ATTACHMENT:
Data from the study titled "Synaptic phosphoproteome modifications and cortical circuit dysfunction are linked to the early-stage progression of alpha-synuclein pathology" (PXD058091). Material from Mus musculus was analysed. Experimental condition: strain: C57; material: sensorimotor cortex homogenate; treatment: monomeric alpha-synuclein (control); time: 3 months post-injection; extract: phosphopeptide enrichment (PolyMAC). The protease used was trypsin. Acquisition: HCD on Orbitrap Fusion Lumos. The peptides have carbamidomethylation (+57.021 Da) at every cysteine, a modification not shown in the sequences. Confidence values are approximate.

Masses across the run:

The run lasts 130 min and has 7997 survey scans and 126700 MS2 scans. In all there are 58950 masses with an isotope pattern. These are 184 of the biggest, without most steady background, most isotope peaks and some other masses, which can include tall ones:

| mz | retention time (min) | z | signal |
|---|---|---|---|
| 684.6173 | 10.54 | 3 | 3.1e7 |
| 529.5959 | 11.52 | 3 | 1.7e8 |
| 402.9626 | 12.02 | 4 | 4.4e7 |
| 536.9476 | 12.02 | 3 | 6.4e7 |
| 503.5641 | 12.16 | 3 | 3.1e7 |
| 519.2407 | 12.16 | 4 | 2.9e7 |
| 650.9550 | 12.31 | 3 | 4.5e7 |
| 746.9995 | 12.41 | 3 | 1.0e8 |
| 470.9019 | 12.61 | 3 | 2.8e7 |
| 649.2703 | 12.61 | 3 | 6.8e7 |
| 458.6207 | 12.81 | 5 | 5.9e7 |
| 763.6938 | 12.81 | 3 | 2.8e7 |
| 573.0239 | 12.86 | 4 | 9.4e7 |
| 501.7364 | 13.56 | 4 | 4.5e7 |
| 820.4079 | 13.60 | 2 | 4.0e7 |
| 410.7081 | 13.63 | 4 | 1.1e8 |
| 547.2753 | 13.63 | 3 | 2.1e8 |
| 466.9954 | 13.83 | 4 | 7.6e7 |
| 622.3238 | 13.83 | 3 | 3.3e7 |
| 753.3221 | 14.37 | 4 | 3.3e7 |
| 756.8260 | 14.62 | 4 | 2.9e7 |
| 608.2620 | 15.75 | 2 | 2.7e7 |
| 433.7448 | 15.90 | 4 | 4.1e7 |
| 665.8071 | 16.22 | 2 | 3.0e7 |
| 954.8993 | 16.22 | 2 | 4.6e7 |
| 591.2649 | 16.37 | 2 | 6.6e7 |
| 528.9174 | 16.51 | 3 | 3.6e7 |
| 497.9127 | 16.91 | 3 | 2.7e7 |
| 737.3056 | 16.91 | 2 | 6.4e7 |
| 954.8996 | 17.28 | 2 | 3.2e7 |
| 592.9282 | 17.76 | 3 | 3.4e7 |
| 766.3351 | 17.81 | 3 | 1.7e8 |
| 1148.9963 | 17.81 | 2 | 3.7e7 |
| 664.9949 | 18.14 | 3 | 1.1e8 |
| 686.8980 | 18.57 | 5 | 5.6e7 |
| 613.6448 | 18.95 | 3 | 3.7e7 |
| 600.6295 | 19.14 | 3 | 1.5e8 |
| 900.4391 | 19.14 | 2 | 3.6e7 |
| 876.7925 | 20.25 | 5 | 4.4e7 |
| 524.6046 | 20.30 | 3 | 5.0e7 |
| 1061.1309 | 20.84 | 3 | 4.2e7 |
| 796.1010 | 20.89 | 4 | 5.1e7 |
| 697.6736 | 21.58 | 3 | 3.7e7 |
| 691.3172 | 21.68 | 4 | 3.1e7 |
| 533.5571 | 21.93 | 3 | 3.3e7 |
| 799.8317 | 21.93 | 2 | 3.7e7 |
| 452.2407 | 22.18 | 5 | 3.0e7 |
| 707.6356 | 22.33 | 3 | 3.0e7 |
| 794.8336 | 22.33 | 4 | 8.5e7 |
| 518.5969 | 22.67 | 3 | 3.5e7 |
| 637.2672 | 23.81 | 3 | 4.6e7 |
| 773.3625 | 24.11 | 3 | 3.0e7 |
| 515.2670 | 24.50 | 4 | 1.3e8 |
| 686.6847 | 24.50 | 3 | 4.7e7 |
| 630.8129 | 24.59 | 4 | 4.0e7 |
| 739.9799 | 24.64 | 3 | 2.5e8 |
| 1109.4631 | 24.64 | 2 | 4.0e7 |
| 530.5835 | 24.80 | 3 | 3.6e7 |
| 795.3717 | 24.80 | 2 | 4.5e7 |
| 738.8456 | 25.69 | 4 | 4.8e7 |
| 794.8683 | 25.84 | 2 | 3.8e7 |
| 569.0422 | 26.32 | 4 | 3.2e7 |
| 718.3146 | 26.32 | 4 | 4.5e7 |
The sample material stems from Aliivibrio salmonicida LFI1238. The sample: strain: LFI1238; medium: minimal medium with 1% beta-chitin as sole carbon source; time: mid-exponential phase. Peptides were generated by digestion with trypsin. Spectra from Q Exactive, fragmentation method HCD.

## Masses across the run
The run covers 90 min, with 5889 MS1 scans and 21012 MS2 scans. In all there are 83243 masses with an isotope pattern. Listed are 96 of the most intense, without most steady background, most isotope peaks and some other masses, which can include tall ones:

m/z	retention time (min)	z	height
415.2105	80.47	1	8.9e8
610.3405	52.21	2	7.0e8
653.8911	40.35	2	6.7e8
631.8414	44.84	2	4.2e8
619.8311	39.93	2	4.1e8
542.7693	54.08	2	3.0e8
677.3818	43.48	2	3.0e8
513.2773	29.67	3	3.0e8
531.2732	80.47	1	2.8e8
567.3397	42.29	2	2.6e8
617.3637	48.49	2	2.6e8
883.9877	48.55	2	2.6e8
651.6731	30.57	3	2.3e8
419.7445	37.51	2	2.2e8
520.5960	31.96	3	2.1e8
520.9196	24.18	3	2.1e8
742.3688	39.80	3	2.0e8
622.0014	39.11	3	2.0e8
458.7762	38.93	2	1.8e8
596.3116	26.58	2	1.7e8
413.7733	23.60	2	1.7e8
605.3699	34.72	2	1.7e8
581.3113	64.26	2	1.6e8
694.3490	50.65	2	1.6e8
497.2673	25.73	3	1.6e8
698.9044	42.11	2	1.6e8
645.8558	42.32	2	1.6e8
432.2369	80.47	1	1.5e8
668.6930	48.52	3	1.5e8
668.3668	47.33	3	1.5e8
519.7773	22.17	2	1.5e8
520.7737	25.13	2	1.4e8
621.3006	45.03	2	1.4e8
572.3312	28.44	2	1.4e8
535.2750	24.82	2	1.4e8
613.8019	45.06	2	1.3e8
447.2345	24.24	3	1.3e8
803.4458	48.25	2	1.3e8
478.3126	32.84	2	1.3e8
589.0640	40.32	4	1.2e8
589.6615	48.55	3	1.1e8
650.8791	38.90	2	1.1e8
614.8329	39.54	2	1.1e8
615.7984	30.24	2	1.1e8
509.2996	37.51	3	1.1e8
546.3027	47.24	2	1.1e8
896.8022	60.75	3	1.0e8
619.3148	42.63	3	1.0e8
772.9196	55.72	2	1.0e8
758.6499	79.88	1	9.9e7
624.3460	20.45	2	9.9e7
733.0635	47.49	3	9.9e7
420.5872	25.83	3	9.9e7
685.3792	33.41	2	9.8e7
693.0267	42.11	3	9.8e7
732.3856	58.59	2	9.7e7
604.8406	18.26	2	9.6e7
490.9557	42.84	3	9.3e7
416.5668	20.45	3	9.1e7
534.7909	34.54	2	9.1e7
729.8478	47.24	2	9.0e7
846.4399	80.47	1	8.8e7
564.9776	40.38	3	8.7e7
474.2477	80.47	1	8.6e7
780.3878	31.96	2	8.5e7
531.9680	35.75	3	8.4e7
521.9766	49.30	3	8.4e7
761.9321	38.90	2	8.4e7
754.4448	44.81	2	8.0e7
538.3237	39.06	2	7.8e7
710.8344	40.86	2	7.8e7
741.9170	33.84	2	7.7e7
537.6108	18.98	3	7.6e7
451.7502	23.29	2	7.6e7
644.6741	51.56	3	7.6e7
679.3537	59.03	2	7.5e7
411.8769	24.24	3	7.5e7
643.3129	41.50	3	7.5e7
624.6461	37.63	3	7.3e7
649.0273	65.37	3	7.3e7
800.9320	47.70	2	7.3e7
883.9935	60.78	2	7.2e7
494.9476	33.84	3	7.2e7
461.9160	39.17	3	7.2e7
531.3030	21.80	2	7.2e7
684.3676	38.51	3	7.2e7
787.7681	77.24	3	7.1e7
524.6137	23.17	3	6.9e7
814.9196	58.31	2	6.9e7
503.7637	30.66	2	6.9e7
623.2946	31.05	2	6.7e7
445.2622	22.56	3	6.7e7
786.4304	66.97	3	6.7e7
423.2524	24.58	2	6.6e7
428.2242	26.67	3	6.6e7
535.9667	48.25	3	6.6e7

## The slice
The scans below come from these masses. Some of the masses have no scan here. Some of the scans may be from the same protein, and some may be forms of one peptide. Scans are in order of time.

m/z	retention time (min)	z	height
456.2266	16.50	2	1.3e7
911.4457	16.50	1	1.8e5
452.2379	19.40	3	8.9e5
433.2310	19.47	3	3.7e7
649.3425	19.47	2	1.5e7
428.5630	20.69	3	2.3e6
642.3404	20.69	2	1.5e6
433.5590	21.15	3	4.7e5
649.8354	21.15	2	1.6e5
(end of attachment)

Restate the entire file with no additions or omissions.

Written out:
Data from the study titled "Synaptic phosphoproteome modifications and cortical circuit dysfunction are linked to the early-stage progression of alpha-synuclein pathology" (PXD058091). Material from Mus musculus was analysed. Experimental condition: strain: C57; material: sensorimotor cortex homogenate; treatment: monomeric alpha-synuclein (control); time: 3 months post-injection; extract: phosphopeptide enrichment (PolyMAC). The protease used was trypsin. Acquisition: HCD on Orbitrap Fusion Lumos. The peptides have carbamidomethylation (+57.021 Da) at every cysteine, a modification not shown in the sequences. Confidence values are approximate.

Masses across the run:

The run lasts 130 min and has 7997 survey scans and 126700 MS2 scans. In all there are 58950 masses with an isotope pattern. These are 184 of the biggest, without most steady background, most isotope peaks and some other masses, which can include tall ones:

| mz | retention time (min) | z | signal |
|---|---|---|---|
| 684.6173 | 10.54 | 3 | 3.1e7 |
| 529.5959 | 11.52 | 3 | 1.7e8 |
| 402.9626 | 12.02 | 4 | 4.4e7 |
| 536.9476 | 12.02 | 3 | 6.4e7 |
| 503.5641 | 12.16 | 3 | 3.1e7 |
| 519.2407 | 12.16 | 4 | 2.9e7 |
| 650.9550 | 12.31 | 3 | 4.5e7 |
| 746.9995 | 12.41 | 3 | 1.0e8 |
| 470.9019 | 12.61 | 3 | 2.8e7 |
| 649.2703 | 12.61 | 3 | 6.8e7 |
| 458.6207 | 12.81 | 5 | 5.9e7 |
| 763.6938 | 12.81 | 3 | 2.8e7 |
| 573.0239 | 12.86 | 4 | 9.4e7 |
| 501.7364 | 13.56 | 4 | 4.5e7 |
| 820.4079 | 13.60 | 2 | 4.0e7 |
| 410.7081 | 13.63 | 4 | 1.1e8 |
| 547.2753 | 13.63 | 3 | 2.1e8 |
| 466.9954 | 13.83 | 4 | 7.6e7 |
| 622.3238 | 13.83 | 3 | 3.3e7 |
| 753.3221 | 14.37 | 4 | 3.3e7 |
| 756.8260 | 14.62 | 4 | 2.9e7 |
| 608.2620 | 15.75 | 2 | 2.7e7 |
| 433.7448 | 15.90 | 4 | 4.1e7 |
| 665.8071 | 16.22 | 2 | 3.0e7 |
| 954.8993 | 16.22 | 2 | 4.6e7 |
| 591.2649 | 16.37 | 2 | 6.6e7 |
| 528.9174 | 16.51 | 3 | 3.6e7 |
| 497.9127 | 16.91 | 3 | 2.7e7 |
| 737.3056 | 16.91 | 2 | 6.4e7 |
| 954.8996 | 17.28 | 2 | 3.2e7 |
| 592.9282 | 17.76 | 3 | 3.4e7 |
| 766.3351 | 17.81 | 3 | 1.7e8 |
| 1148.9963 | 17.81 | 2 | 3.7e7 |
| 664.9949 | 18.14 | 3 | 1.1e8 |
| 686.8980 | 18.57 | 5 | 5.6e7 |
| 613.6448 | 18.95 | 3 | 3.7e7 |
| 600.6295 | 19.14 | 3 | 1.5e8 |
| 900.4391 | 19.14 | 2 | 3.6e7 |
| 876.7925 | 20.25 | 5 | 4.4e7 |
| 524.6046 | 20.30 | 3 | 5.0e7 |
| 1061.1309 | 20.84 | 3 | 4.2e7 |
| 796.1010 | 20.89 | 4 | 5.1e7 |
| 697.6736 | 21.58 | 3 | 3.7e7 |
| 691.3172 | 21.68 | 4 | 3.1e7 |
| 533.5571 | 21.93 | 3 | 3.3e7 |
| 799.8317 | 21.93 | 2 | 3.7e7 |
| 452.2407 | 22.18 | 5 | 3.0e7 |
| 707.6356 | 22.33 | 3 | 3.0e7 |
| 794.8336 | 22.33 | 4 | 8.5e7 |
| 518.5969 | 22.67 | 3 | 3.5e7 |
| 637.2672 | 23.81 | 3 | 4.6e7 |
| 773.3625 | 24.11 | 3 | 3.0e7 |
| 515.2670 | 24.50 | 4 | 1.3e8 |
| 686.6847 | 24.50 | 3 | 4.7e7 |
| 630.8129 | 24.59 | 4 | 4.0e7 |
| 739.9799 | 24.64 | 3 | 2.5e8 |
| 1109.4631 | 24.64 | 2 | 4.0e7 |
| 530.5835 | 24.80 | 3 | 3.6e7 |
| 795.3717 | 24.80 | 2 | 4.5e7 |
| 738.8456 | 25.69 | 4 | 4.8e7 |
| 794.8683 | 25.84 | 2 | 3.8e7 |
| 569.0422 | 26.32 | 4 | 3.2e7 |
| 718.3146 | 26.32 | 4 | 4.5e7 |
The sample material stems from Aliivibrio salmonicida LFI1238. The sample: strain: LFI1238; medium: minimal medium with 1% beta-chitin as sole carbon source; time: mid-exponential phase. Peptides were generated by digestion with trypsin. Spectra from Q Exactive, fragmentation method HCD.

## Masses across the run
The run covers 90 min, with 5889 MS1 scans and 21012 MS2 scans. In all there are 83243 masses with an isotope pattern. Listed are 96 of the most intense, without most steady background, most isotope peaks and some other masses, which can include tall ones:

m/z	retention time (min)	z	height
415.2105	80.47	1	8.9e8
610.3405	52.21	2	7.0e8
653.8911	40.35	2	6.7e8
631.8414	44.84	2	4.2e8
619.8311	39.93	2	4.1e8
542.7693	54.08	2	3.0e8
677.3818	43.48	2	3.0e8
513.2773	29.67	3	3.0e8
531.2732	80.47	1	2.8e8
567.3397	42.29	2	2.6e8
617.3637	48.49	2	2.6e8
883.9877	48.55	2	2.6e8
651.6731	30.57	3	2.3e8
419.7445	37.51	2	2.2e8
520.5960	31.96	3	2.1e8
520.9196	24.18	3	2.1e8
742.3688	39.80	3	2.0e8
622.0014	39.11	3	2.0e8
458.7762	38.93	2	1.8e8
596.3116	26.58	2	1.7e8
413.7733	23.60	2	1.7e8
605.3699	34.72	2	1.7e8
581.3113	64.26	2	1.6e8
694.3490	50.65	2	1.6e8
497.2673	25.73	3	1.6e8
698.9044	42.11	2	1.6e8
645.8558	42.32	2	1.6e8
432.2369	80.47	1	1.5e8
668.6930	48.52	3	1.5e8
668.3668	47.33	3	1.5e8
519.7773	22.17	2	1.5e8
520.7737	25.13	2	1.4e8
621.3006	45.03	2	1.4e8
572.3312	28.44	2	1.4e8
535.2750	24.82	2	1.4e8
613.8019	45.06	2	1.3e8
447.2345	24.24	3	1.3e8
803.4458	48.25	2	1.3e8
478.3126	32.84	2	1.3e8
589.0640	40.32	4	1.2e8
589.6615	48.55	3	1.1e8
650.8791	38.90	2	1.1e8
614.8329	39.54	2	1.1e8
615.7984	30.24	2	1.1e8
509.2996	37.51	3	1.1e8
546.3027	47.24	2	1.1e8
896.8022	60.75	3	1.0e8
619.3148	42.63	3	1.0e8
772.9196	55.72	2	1.0e8
758.6499	79.88	1	9.9e7
624.3460	20.45	2	9.9e7
733.0635	47.49	3	9.9e7
420.5872	25.83	3	9.9e7
685.3792	33.41	2	9.8e7
693.0267	42.11	3	9.8e7
732.3856	58.59	2	9.7e7
604.8406	18.26	2	9.6e7
490.9557	42.84	3	9.3e7
416.5668	20.45	3	9.1e7
534.7909	34.54	2	9.1e7
729.8478	47.24	2	9.0e7
846.4399	80.47	1	8.8e7
564.9776	40.38	3	8.7e7
474.2477	80.47	1	8.6e7
780.3878	31.96	2	8.5e7
531.9680	35.75	3	8.4e7
521.9766	49.30	3	8.4e7
761.9321	38.90	2	8.4e7
754.4448	44.81	2	8.0e7
538.3237	39.06	2	7.8e7
710.8344	40.86	2	7.8e7
741.9170	33.84	2	7.7e7
537.6108	18.98	3	7.6e7
451.7502	23.29	2	7.6e7
644.6741	51.56	3	7.6e7
679.3537	59.03	2	7.5e7
411.8769	24.24	3	7.5e7
643.3129	41.50	3	7.5e7
624.6461	37.63	3	7.3e7
649.0273	65.37	3	7.3e7
800.9320	47.70	2	7.3e7
883.9935	60.78	2	7.2e7
494.9476	33.84	3	7.2e7
461.9160	39.17	3	7.2e7
531.3030	21.80	2	7.2e7
684.3676	38.51	3	7.2e7
787.7681	77.24	3	7.1e7
524.6137	23.17	3	6.9e7
814.9196	58.31	2	6.9e7
503.7637	30.66	2	6.9e7
623.2946	31.05	2	6.7e7
445.2622	22.56	3	6.7e7
786.4304	66.97	3	6.7e7
423.2524	24.58	2	6.6e7
428.2242	26.67	3	6.6e7
535.9667	48.25	3	6.6e7

## The slice
The scans below come from these masses. Some of the masses have no scan here. Some of the scans may be from the same protein, and some may be forms of one peptide. Scans are in order of time.

m/z	retention time (min)	z	height
456.2266	16.50	2	1.3e7
911.4457	16.50	1	1.8e5
452.2379	19.40	3	8.9e5
433.2310	19.47	3	3.7e7
649.3425	19.47	2	1.5e7
428.5630	20.69	3	2.3e6
642.3404	20.69	2	1.5e6
433.5590	21.15	3	4.7e5
649.8354	21.15	2	1.6e5